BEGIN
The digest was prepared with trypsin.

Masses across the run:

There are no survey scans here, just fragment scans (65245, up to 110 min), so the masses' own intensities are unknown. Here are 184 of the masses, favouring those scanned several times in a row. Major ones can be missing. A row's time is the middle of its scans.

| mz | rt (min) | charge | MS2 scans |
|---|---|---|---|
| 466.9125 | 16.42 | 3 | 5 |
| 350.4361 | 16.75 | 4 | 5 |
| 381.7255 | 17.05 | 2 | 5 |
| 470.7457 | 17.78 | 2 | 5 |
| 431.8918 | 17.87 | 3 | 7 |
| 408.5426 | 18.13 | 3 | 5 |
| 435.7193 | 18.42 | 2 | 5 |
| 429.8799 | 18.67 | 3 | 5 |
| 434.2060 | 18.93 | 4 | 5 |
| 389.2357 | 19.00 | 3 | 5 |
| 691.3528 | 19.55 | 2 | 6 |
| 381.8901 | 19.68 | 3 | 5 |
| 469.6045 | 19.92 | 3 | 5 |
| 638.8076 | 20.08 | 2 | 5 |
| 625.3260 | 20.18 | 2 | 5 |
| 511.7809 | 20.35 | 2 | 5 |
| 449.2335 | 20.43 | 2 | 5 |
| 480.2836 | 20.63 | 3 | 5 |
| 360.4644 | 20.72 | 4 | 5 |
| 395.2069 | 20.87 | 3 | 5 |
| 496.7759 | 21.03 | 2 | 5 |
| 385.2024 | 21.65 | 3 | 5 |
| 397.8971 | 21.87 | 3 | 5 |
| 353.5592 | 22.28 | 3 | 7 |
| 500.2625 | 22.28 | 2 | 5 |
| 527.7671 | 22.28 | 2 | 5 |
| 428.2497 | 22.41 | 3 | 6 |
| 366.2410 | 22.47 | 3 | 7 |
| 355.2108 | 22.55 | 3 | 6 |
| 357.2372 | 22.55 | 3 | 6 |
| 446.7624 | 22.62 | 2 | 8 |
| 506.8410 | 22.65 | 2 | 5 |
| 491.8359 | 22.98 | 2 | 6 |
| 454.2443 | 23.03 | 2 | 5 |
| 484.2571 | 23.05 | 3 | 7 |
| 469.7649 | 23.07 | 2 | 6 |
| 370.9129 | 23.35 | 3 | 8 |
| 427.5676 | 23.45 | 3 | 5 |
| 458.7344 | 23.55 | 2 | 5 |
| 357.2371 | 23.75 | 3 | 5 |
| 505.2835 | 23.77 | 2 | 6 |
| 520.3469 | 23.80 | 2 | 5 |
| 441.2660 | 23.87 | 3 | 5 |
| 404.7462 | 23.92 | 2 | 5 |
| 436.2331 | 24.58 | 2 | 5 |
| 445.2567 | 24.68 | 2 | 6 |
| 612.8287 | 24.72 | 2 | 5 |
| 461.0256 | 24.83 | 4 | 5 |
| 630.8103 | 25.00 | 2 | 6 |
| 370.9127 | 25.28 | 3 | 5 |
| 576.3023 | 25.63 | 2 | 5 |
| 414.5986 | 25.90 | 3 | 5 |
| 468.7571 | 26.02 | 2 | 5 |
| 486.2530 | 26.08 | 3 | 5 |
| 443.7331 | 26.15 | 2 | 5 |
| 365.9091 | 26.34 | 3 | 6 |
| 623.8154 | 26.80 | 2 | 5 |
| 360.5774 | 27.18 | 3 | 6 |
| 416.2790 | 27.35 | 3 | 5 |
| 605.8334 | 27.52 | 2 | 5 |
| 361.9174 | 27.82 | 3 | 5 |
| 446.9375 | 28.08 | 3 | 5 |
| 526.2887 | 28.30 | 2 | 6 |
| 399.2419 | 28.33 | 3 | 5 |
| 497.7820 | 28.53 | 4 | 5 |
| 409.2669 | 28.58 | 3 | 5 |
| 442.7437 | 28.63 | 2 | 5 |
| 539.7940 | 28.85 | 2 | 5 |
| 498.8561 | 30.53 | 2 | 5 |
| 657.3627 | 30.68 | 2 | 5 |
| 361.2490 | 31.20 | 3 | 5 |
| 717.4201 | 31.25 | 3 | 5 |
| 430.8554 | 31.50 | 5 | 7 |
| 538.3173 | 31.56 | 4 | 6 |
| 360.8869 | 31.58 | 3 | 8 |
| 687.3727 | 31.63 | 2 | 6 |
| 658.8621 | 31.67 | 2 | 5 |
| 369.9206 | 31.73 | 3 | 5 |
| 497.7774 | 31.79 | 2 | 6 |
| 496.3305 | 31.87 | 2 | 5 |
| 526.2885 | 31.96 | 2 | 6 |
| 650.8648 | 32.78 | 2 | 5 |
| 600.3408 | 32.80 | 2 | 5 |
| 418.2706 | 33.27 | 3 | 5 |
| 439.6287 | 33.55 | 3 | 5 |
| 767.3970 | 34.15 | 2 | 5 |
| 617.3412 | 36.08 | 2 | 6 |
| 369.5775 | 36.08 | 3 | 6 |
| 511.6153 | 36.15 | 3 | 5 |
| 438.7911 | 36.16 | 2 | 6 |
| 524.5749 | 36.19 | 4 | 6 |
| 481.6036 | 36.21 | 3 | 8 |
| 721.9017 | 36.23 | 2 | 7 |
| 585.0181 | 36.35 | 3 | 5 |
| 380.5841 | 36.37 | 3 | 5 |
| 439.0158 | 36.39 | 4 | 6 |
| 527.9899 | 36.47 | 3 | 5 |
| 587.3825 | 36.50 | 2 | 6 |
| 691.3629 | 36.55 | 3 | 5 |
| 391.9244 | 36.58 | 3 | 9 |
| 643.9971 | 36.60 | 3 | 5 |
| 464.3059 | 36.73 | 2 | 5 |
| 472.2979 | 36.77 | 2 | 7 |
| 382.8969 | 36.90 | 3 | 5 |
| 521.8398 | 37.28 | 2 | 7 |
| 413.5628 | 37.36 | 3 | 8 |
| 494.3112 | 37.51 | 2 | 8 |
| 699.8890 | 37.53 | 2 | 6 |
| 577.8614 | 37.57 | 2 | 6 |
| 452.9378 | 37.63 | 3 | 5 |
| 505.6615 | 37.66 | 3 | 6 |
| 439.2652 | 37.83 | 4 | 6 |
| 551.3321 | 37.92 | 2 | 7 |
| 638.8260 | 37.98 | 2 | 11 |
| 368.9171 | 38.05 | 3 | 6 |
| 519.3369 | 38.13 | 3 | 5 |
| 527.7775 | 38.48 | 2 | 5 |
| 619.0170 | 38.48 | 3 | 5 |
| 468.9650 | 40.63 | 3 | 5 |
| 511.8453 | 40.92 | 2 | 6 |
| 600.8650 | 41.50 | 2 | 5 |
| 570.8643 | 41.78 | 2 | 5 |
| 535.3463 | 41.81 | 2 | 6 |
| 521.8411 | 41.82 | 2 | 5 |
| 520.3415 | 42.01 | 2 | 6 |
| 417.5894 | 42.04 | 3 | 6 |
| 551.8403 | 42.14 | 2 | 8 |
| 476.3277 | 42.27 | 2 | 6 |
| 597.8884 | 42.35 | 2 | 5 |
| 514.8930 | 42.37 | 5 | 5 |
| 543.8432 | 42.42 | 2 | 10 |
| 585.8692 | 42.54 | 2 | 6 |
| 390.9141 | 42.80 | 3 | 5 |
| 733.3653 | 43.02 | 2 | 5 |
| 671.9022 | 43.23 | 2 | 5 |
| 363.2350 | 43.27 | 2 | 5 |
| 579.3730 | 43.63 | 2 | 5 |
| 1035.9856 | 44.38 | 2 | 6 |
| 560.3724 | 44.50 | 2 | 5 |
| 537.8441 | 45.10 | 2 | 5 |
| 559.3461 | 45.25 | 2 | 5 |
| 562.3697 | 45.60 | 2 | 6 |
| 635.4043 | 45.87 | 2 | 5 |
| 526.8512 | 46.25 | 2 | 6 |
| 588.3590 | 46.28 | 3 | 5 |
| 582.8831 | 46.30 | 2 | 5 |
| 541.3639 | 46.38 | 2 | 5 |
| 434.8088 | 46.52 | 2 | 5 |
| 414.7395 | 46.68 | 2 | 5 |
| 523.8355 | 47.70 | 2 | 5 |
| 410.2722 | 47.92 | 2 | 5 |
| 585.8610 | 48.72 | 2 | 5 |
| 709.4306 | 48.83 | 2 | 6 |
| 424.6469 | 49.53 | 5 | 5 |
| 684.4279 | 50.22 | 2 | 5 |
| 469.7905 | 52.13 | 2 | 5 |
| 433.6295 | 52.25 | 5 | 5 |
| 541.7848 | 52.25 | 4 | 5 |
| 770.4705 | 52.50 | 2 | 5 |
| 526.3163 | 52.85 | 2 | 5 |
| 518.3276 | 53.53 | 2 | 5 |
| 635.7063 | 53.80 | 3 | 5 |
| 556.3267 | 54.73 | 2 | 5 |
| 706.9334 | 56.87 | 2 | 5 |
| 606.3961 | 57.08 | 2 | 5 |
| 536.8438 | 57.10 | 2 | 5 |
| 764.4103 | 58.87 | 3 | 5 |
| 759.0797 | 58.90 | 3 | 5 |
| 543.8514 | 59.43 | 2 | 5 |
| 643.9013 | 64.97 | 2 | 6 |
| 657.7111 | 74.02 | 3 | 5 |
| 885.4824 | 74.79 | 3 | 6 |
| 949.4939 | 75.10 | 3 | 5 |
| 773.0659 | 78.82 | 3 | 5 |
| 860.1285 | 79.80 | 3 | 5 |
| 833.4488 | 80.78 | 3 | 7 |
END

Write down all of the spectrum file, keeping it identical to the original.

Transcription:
The digest was prepared with trypsin.

Masses across the run:

There are no survey scans here, just fragment scans (65245, up to 110 min), so the masses' own intensities are unknown. Here are 184 of the masses, favouring those scanned several times in a row. Major ones can be missing. A row's time is the middle of its scans.

| mz | rt (min) | charge | MS2 scans |
|---|---|---|---|
| 466.9125 | 16.42 | 3 | 5 |
| 350.4361 | 16.75 | 4 | 5 |
| 381.7255 | 17.05 | 2 | 5 |
| 470.7457 | 17.78 | 2 | 5 |
| 431.8918 | 17.87 | 3 | 7 |
| 408.5426 | 18.13 | 3 | 5 |
| 435.7193 | 18.42 | 2 | 5 |
| 429.8799 | 18.67 | 3 | 5 |
| 434.2060 | 18.93 | 4 | 5 |
| 389.2357 | 19.00 | 3 | 5 |
| 691.3528 | 19.55 | 2 | 6 |
| 381.8901 | 19.68 | 3 | 5 |
| 469.6045 | 19.92 | 3 | 5 |
| 638.8076 | 20.08 | 2 | 5 |
| 625.3260 | 20.18 | 2 | 5 |
| 511.7809 | 20.35 | 2 | 5 |
| 449.2335 | 20.43 | 2 | 5 |
| 480.2836 | 20.63 | 3 | 5 |
| 360.4644 | 20.72 | 4 | 5 |
| 395.2069 | 20.87 | 3 | 5 |
| 496.7759 | 21.03 | 2 | 5 |
| 385.2024 | 21.65 | 3 | 5 |
| 397.8971 | 21.87 | 3 | 5 |
| 353.5592 | 22.28 | 3 | 7 |
| 500.2625 | 22.28 | 2 | 5 |
| 527.7671 | 22.28 | 2 | 5 |
| 428.2497 | 22.41 | 3 | 6 |
| 366.2410 | 22.47 | 3 | 7 |
| 355.2108 | 22.55 | 3 | 6 |
| 357.2372 | 22.55 | 3 | 6 |
| 446.7624 | 22.62 | 2 | 8 |
| 506.8410 | 22.65 | 2 | 5 |
| 491.8359 | 22.98 | 2 | 6 |
| 454.2443 | 23.03 | 2 | 5 |
| 484.2571 | 23.05 | 3 | 7 |
| 469.7649 | 23.07 | 2 | 6 |
| 370.9129 | 23.35 | 3 | 8 |
| 427.5676 | 23.45 | 3 | 5 |
| 458.7344 | 23.55 | 2 | 5 |
| 357.2371 | 23.75 | 3 | 5 |
| 505.2835 | 23.77 | 2 | 6 |
| 520.3469 | 23.80 | 2 | 5 |
| 441.2660 | 23.87 | 3 | 5 |
| 404.7462 | 23.92 | 2 | 5 |
| 436.2331 | 24.58 | 2 | 5 |
| 445.2567 | 24.68 | 2 | 6 |
| 612.8287 | 24.72 | 2 | 5 |
| 461.0256 | 24.83 | 4 | 5 |
| 630.8103 | 25.00 | 2 | 6 |
| 370.9127 | 25.28 | 3 | 5 |
| 576.3023 | 25.63 | 2 | 5 |
| 414.5986 | 25.90 | 3 | 5 |
| 468.7571 | 26.02 | 2 | 5 |
| 486.2530 | 26.08 | 3 | 5 |
| 443.7331 | 26.15 | 2 | 5 |
| 365.9091 | 26.34 | 3 | 6 |
| 623.8154 | 26.80 | 2 | 5 |
| 360.5774 | 27.18 | 3 | 6 |
| 416.2790 | 27.35 | 3 | 5 |
| 605.8334 | 27.52 | 2 | 5 |
| 361.9174 | 27.82 | 3 | 5 |
| 446.9375 | 28.08 | 3 | 5 |
| 526.2887 | 28.30 | 2 | 6 |
| 399.2419 | 28.33 | 3 | 5 |
| 497.7820 | 28.53 | 4 | 5 |
| 409.2669 | 28.58 | 3 | 5 |
| 442.7437 | 28.63 | 2 | 5 |
| 539.7940 | 28.85 | 2 | 5 |
| 498.8561 | 30.53 | 2 | 5 |
| 657.3627 | 30.68 | 2 | 5 |
| 361.2490 | 31.20 | 3 | 5 |
| 717.4201 | 31.25 | 3 | 5 |
| 430.8554 | 31.50 | 5 | 7 |
| 538.3173 | 31.56 | 4 | 6 |
| 360.8869 | 31.58 | 3 | 8 |
| 687.3727 | 31.63 | 2 | 6 |
| 658.8621 | 31.67 | 2 | 5 |
| 369.9206 | 31.73 | 3 | 5 |
| 497.7774 | 31.79 | 2 | 6 |
| 496.3305 | 31.87 | 2 | 5 |
| 526.2885 | 31.96 | 2 | 6 |
| 650.8648 | 32.78 | 2 | 5 |
| 600.3408 | 32.80 | 2 | 5 |
| 418.2706 | 33.27 | 3 | 5 |
| 439.6287 | 33.55 | 3 | 5 |
| 767.3970 | 34.15 | 2 | 5 |
| 617.3412 | 36.08 | 2 | 6 |
| 369.5775 | 36.08 | 3 | 6 |
| 511.6153 | 36.15 | 3 | 5 |
| 438.7911 | 36.16 | 2 | 6 |
| 524.5749 | 36.19 | 4 | 6 |
| 481.6036 | 36.21 | 3 | 8 |
| 721.9017 | 36.23 | 2 | 7 |
| 585.0181 | 36.35 | 3 | 5 |
| 380.5841 | 36.37 | 3 | 5 |
| 439.0158 | 36.39 | 4 | 6 |
| 527.9899 | 36.47 | 3 | 5 |
| 587.3825 | 36.50 | 2 | 6 |
| 691.3629 | 36.55 | 3 | 5 |
| 391.9244 | 36.58 | 3 | 9 |
| 643.9971 | 36.60 | 3 | 5 |
| 464.3059 | 36.73 | 2 | 5 |
| 472.2979 | 36.77 | 2 | 7 |
| 382.8969 | 36.90 | 3 | 5 |
| 521.8398 | 37.28 | 2 | 7 |
| 413.5628 | 37.36 | 3 | 8 |
| 494.3112 | 37.51 | 2 | 8 |
| 699.8890 | 37.53 | 2 | 6 |
| 577.8614 | 37.57 | 2 | 6 |
| 452.9378 | 37.63 | 3 | 5 |
| 505.6615 | 37.66 | 3 | 6 |
| 439.2652 | 37.83 | 4 | 6 |
| 551.3321 | 37.92 | 2 | 7 |
| 638.8260 | 37.98 | 2 | 11 |
| 368.9171 | 38.05 | 3 | 6 |
| 519.3369 | 38.13 | 3 | 5 |
| 527.7775 | 38.48 | 2 | 5 |
| 619.0170 | 38.48 | 3 | 5 |
| 468.9650 | 40.63 | 3 | 5 |
| 511.8453 | 40.92 | 2 | 6 |
| 600.8650 | 41.50 | 2 | 5 |
| 570.8643 | 41.78 | 2 | 5 |
| 535.3463 | 41.81 | 2 | 6 |
| 521.8411 | 41.82 | 2 | 5 |
| 520.3415 | 42.01 | 2 | 6 |
| 417.5894 | 42.04 | 3 | 6 |
| 551.8403 | 42.14 | 2 | 8 |
| 476.3277 | 42.27 | 2 | 6 |
| 597.8884 | 42.35 | 2 | 5 |
| 514.8930 | 42.37 | 5 | 5 |
| 543.8432 | 42.42 | 2 | 10 |
| 585.8692 | 42.54 | 2 | 6 |
| 390.9141 | 42.80 | 3 | 5 |
| 733.3653 | 43.02 | 2 | 5 |
| 671.9022 | 43.23 | 2 | 5 |
| 363.2350 | 43.27 | 2 | 5 |
| 579.3730 | 43.63 | 2 | 5 |
| 1035.9856 | 44.38 | 2 | 6 |
| 560.3724 | 44.50 | 2 | 5 |
| 537.8441 | 45.10 | 2 | 5 |
| 559.3461 | 45.25 | 2 | 5 |
| 562.3697 | 45.60 | 2 | 6 |
| 635.4043 | 45.87 | 2 | 5 |
| 526.8512 | 46.25 | 2 | 6 |
| 588.3590 | 46.28 | 3 | 5 |
| 582.8831 | 46.30 | 2 | 5 |
| 541.3639 | 46.38 | 2 | 5 |
| 434.8088 | 46.52 | 2 | 5 |
| 414.7395 | 46.68 | 2 | 5 |
| 523.8355 | 47.70 | 2 | 5 |
| 410.2722 | 47.92 | 2 | 5 |
| 585.8610 | 48.72 | 2 | 5 |
| 709.4306 | 48.83 | 2 | 6 |
| 424.6469 | 49.53 | 5 | 5 |
| 684.4279 | 50.22 | 2 | 5 |
| 469.7905 | 52.13 | 2 | 5 |
| 433.6295 | 52.25 | 5 | 5 |
| 541.7848 | 52.25 | 4 | 5 |
| 770.4705 | 52.50 | 2 | 5 |
| 526.3163 | 52.85 | 2 | 5 |
| 518.3276 | 53.53 | 2 | 5 |
| 635.7063 | 53.80 | 3 | 5 |
| 556.3267 | 54.73 | 2 | 5 |
| 706.9334 | 56.87 | 2 | 5 |
| 606.3961 | 57.08 | 2 | 5 |
| 536.8438 | 57.10 | 2 | 5 |
| 764.4103 | 58.87 | 3 | 5 |
| 759.0797 | 58.90 | 3 | 5 |
| 543.8514 | 59.43 | 2 | 5 |
| 643.9013 | 64.97 | 2 | 6 |
| 657.7111 | 74.02 | 3 | 5 |
| 885.4824 | 74.79 | 3 | 6 |
| 949.4939 | 75.10 | 3 | 5 |
| 773.0659 | 78.82 | 3 | 5 |
| 860.1285 | 79.80 | 3 | 5 |
| 833.4488 | 80.78 | 3 | 7 |